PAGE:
Regular vegetation control might help to reduce fire fuels surrounding your property.

5 things to do before fire season to build a defensible area around your house

Because of the protracted drought, the Sonoma County fire season now lasts more than half the year. Whatever the season, there is always something that can be done to make the area surrounding your house less susceptible to wildfires. Careful and consistent vegetation care on your land will limit the available fire fuels and create a defensible area.

What exactly is defensible space?

CalFire defines Defensible Space as “the buffer you construct between a structure on your property and the grass, trees, bushes, or any wildland area that surrounds it.” Creating this buffer can slow or stop wildfire spread and make your home less vulnerable to oncoming flames, radiant heat, and embers. It also provides firemen with a safer space to protect your property.

Zones of Defensive Space

CalFire has established three Defensible Zones, with Zone 2 being the farthest away from your house and Zone 0 being less than five feet away. Each zone has its own set of legal rules. Though Zones 0 and 1 will be the major emphasis of this vegetation management guide, it is important to have a general understanding of the needs for all zones.

Zone 0

The Ember-Resistant Zone encompasses the region within five feet of your house or other building. Zone 0 restrictions, which go into effect on January 1, 2023, will prohibit the use of combustible goods or woody landscaping in the area around your house or other building.

Zone 1

Within 30 feet of your house or building is the “Lean, Clean, and Green” Zone. Zone 1 activities are focused on the spacing and trimming of trees and shrubs, as well as the removal of dead vegetation.

Zone 2

Reduce the Fuel Zone 2 covers the region between 30 and 100 feet from your house or building on your land. In this zone, grass and weeds must be no higher than four inches, fallen foliage from trees and shrubs must be no deeper than three inches, and exposed wood piles (which are only permitted in this zone) must be surrounded by ten feet of bare mineral soil.

In Zone 2, there are additional tree spacing rules. Read Defensible Space and Wildfire Prevention to learn more.

How to Manage Vegetation to Create a Defensible Space Around Your Home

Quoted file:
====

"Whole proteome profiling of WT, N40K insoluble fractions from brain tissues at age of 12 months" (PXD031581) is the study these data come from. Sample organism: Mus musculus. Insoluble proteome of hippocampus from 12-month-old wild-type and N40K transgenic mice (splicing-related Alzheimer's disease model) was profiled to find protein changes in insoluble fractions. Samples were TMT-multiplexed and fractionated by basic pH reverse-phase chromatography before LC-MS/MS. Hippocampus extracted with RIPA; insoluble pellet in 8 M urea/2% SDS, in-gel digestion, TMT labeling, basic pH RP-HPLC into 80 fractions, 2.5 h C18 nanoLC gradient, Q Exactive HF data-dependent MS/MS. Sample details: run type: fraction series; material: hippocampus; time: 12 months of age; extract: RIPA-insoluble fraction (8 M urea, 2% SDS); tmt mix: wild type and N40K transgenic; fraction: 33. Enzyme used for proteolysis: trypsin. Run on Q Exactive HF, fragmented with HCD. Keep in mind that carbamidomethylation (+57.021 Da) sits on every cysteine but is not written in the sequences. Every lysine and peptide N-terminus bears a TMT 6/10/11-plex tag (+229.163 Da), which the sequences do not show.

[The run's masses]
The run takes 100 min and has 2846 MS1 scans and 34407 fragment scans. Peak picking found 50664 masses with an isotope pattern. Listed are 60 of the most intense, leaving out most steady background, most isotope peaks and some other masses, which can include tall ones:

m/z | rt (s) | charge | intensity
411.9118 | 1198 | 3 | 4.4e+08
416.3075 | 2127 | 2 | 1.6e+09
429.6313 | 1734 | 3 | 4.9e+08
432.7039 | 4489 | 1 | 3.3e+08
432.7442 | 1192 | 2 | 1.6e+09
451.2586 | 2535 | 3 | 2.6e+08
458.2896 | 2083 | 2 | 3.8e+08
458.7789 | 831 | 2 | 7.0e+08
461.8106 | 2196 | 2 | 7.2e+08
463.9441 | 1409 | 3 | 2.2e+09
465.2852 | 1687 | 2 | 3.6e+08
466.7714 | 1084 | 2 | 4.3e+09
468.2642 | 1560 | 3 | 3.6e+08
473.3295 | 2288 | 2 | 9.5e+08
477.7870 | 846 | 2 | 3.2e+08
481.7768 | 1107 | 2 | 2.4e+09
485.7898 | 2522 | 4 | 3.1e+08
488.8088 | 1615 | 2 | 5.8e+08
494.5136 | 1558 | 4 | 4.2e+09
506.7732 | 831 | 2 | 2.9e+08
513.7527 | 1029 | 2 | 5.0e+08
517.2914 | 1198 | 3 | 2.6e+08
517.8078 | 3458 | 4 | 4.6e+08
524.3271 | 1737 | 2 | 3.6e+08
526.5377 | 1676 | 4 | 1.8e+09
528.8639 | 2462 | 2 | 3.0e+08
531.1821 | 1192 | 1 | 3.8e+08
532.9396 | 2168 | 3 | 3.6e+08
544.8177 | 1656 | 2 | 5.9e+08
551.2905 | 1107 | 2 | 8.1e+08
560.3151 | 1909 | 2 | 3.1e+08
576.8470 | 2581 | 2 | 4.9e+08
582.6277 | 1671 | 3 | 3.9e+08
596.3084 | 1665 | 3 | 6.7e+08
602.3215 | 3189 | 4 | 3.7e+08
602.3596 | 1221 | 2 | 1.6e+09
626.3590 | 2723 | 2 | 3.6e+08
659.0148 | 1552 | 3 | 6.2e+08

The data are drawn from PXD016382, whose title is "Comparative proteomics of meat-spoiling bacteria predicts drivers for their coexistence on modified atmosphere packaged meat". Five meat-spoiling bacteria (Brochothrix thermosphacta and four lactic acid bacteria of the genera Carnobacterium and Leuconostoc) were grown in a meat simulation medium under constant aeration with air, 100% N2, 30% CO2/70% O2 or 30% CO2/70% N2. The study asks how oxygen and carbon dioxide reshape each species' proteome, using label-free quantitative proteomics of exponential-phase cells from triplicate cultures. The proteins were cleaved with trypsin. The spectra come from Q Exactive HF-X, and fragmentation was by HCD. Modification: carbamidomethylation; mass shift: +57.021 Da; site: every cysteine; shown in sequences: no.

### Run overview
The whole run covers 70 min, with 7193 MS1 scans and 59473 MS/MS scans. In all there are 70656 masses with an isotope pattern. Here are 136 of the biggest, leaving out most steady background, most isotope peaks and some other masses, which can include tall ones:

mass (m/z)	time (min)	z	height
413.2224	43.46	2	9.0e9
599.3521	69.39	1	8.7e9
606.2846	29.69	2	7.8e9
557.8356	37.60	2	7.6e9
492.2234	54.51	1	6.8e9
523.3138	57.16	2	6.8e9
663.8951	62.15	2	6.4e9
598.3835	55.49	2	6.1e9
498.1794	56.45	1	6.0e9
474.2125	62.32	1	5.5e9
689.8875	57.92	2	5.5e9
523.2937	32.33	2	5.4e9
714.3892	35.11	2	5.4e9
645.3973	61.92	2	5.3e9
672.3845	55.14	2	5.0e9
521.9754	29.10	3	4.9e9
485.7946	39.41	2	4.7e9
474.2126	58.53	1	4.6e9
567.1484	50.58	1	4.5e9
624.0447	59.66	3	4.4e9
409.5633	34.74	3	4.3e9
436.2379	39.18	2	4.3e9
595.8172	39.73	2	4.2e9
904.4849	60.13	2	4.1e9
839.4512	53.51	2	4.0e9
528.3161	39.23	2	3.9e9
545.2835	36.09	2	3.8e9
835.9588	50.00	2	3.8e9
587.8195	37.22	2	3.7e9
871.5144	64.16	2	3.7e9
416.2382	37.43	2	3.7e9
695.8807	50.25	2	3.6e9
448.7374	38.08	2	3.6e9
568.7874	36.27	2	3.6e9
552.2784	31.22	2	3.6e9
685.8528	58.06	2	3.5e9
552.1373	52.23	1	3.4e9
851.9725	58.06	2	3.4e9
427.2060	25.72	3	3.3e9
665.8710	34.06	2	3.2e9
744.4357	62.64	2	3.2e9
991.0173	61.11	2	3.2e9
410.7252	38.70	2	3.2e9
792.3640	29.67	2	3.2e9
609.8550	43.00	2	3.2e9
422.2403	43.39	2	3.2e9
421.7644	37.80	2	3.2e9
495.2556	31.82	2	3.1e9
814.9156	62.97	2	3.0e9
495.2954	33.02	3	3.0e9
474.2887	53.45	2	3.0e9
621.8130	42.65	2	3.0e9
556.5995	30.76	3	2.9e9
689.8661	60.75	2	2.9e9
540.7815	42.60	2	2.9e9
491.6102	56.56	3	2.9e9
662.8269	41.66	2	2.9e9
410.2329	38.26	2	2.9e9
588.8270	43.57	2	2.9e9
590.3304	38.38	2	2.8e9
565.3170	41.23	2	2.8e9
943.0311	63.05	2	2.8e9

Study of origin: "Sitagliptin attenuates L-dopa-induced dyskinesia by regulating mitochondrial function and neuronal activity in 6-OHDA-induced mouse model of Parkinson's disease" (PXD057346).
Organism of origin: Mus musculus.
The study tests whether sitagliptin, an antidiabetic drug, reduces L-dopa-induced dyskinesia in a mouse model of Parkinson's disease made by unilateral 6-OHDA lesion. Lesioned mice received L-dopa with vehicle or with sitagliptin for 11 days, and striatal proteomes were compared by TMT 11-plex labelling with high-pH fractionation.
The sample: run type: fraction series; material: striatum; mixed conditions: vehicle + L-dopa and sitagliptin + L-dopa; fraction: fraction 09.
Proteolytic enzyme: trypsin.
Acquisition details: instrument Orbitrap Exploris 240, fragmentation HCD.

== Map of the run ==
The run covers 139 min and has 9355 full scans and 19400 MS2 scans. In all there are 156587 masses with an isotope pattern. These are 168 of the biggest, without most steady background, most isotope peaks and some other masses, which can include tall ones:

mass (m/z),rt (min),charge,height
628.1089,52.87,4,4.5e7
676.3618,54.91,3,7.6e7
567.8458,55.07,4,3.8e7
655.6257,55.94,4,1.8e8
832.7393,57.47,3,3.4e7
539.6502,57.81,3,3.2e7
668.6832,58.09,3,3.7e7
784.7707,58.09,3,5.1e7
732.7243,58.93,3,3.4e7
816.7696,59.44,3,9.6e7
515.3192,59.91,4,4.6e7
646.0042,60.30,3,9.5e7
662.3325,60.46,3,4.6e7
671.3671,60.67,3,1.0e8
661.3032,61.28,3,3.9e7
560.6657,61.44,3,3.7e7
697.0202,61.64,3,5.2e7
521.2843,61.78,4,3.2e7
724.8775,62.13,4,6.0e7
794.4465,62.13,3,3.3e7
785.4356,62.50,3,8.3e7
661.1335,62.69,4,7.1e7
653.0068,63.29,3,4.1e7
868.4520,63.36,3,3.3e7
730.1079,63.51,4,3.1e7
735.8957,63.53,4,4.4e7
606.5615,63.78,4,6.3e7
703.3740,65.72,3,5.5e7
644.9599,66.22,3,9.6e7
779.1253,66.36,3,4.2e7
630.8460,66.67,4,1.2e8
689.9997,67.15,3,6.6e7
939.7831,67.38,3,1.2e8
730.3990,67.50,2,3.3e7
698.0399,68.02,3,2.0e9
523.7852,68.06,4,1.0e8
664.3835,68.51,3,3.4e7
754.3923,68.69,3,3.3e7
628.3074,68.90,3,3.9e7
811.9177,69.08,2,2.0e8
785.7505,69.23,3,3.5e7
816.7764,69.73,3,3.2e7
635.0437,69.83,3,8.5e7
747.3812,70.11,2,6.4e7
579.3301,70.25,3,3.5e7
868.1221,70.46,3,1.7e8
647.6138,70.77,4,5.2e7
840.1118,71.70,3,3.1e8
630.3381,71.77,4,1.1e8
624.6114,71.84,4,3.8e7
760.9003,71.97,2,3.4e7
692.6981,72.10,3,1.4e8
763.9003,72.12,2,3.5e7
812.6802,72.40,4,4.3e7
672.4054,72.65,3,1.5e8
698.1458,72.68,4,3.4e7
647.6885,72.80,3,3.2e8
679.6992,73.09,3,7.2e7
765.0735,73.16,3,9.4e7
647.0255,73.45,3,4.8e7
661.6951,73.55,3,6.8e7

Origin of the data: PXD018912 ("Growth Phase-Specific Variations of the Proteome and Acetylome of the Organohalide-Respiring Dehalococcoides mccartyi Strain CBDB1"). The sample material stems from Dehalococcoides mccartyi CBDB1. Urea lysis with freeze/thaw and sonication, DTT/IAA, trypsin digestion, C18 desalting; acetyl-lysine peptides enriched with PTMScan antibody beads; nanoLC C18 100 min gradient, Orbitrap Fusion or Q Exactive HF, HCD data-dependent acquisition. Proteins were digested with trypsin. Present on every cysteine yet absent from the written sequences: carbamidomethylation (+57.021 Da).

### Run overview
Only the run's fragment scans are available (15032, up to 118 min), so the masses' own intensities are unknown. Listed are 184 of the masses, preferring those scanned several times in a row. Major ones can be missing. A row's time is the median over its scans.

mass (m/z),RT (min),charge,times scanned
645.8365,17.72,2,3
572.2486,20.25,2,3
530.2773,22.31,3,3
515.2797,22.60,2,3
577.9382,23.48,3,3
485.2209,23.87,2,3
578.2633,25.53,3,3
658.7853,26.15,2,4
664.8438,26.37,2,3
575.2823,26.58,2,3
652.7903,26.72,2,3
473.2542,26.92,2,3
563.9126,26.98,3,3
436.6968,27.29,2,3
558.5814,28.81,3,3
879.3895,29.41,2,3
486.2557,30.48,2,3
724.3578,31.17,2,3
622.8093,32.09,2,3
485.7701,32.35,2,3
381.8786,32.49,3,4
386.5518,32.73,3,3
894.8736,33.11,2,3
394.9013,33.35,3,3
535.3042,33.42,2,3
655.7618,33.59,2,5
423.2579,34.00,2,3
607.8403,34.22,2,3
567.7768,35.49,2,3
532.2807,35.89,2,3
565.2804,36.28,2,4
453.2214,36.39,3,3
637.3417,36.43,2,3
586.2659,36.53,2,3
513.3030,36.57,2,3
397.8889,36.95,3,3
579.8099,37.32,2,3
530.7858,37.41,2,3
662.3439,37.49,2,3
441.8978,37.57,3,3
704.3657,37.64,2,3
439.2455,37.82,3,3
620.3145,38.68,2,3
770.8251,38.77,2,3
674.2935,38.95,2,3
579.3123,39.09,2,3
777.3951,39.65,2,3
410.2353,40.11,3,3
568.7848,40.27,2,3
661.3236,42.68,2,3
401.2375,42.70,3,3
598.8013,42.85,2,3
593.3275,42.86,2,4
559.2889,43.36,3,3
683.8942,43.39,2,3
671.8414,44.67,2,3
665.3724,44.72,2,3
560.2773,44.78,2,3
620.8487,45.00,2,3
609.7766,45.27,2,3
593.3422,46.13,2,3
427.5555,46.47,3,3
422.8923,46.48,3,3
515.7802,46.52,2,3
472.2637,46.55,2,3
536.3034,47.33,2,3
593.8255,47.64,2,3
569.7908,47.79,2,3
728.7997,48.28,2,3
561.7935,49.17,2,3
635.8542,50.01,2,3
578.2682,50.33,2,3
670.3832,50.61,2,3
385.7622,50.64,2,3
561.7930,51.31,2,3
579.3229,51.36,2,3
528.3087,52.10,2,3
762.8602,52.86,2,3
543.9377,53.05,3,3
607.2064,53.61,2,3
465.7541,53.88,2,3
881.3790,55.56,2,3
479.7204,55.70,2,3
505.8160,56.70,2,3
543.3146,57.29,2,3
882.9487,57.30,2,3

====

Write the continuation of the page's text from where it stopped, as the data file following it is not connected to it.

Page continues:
Preparing your yard for fire protection entails several tasks that you would typically do while caring for your property. However, executing them properly and as frequently as required becomes more important if you live in a wildfire-prone region or in a drought-stricken area.

Following these five tips will put you on the right track to establishing efficient wildfire defensive zones.

1) Get rid of any dead or dangerous trees.

There are many reasons why you should remove dead or hazardous trees from your property. One example is the risk of fire. Drought-stressed trees are more susceptible to disease, pests, and fire, all of which may lead the tree to collapse before you detect a problem.

A decaying tree is not always obvious to the untrained eye. One or more of the trees on your property may be in danger. Hiring an arborist with a Tree Risk Assessment Qualification may detect troubled trees and remove them if it is too late to rescue them.

2) Prune and trim trees and shrubs

Regular tree cutting and pruning are required to maintain a wildfire-resistant environment. Tree branches should not overhang your roof and be at least 10 feet away from neighboring trees, chimneys, and stovepipe outlets.

Woody bushes may potentially be a fire threat if not trimmed on a regular basis. It’s also a good idea to space them out and keep them away from decks and other combustible materials. To learn more, read Tree Pruning for Fire Prevention & Defensible Space.

3) Get Rid of Dead Vegetation

Consider any dead vegetation on your land as fuel for a wildfire. Never allow it gather anyplace on your property, and clean it from your yard on a regular basis. Dead leaves, twigs and branches, dried weeds and grass, and dead plants are all examples of this.

4) Keep the roof and gutters clean.

A wildfire’s embers might strike your roof. Keep your roof and gutters clean of debris to ensure they don’t locate any fuel.

5) Select Fire-Resistant Landscaping Plants

Plant fire-resistant trees and shrubs, especially within five feet of your house. It is critical to understand that fire-resistant does not imply fireproof, and that all plant is vulnerable to wildfires. Some plants are inherently more flammable and will burn quicker and with more intensity, thus fuelling and accelerating the development of a wildfire.

Avoid plants with woody, non-green interiors, more waxes, resins, or oils, thicker growth patterns, and plants that lose a lot of leaves or bark (kindling). Another factor to consider when planting plants near your house is how tall and quickly they grow, since this may provide an issue with spacing.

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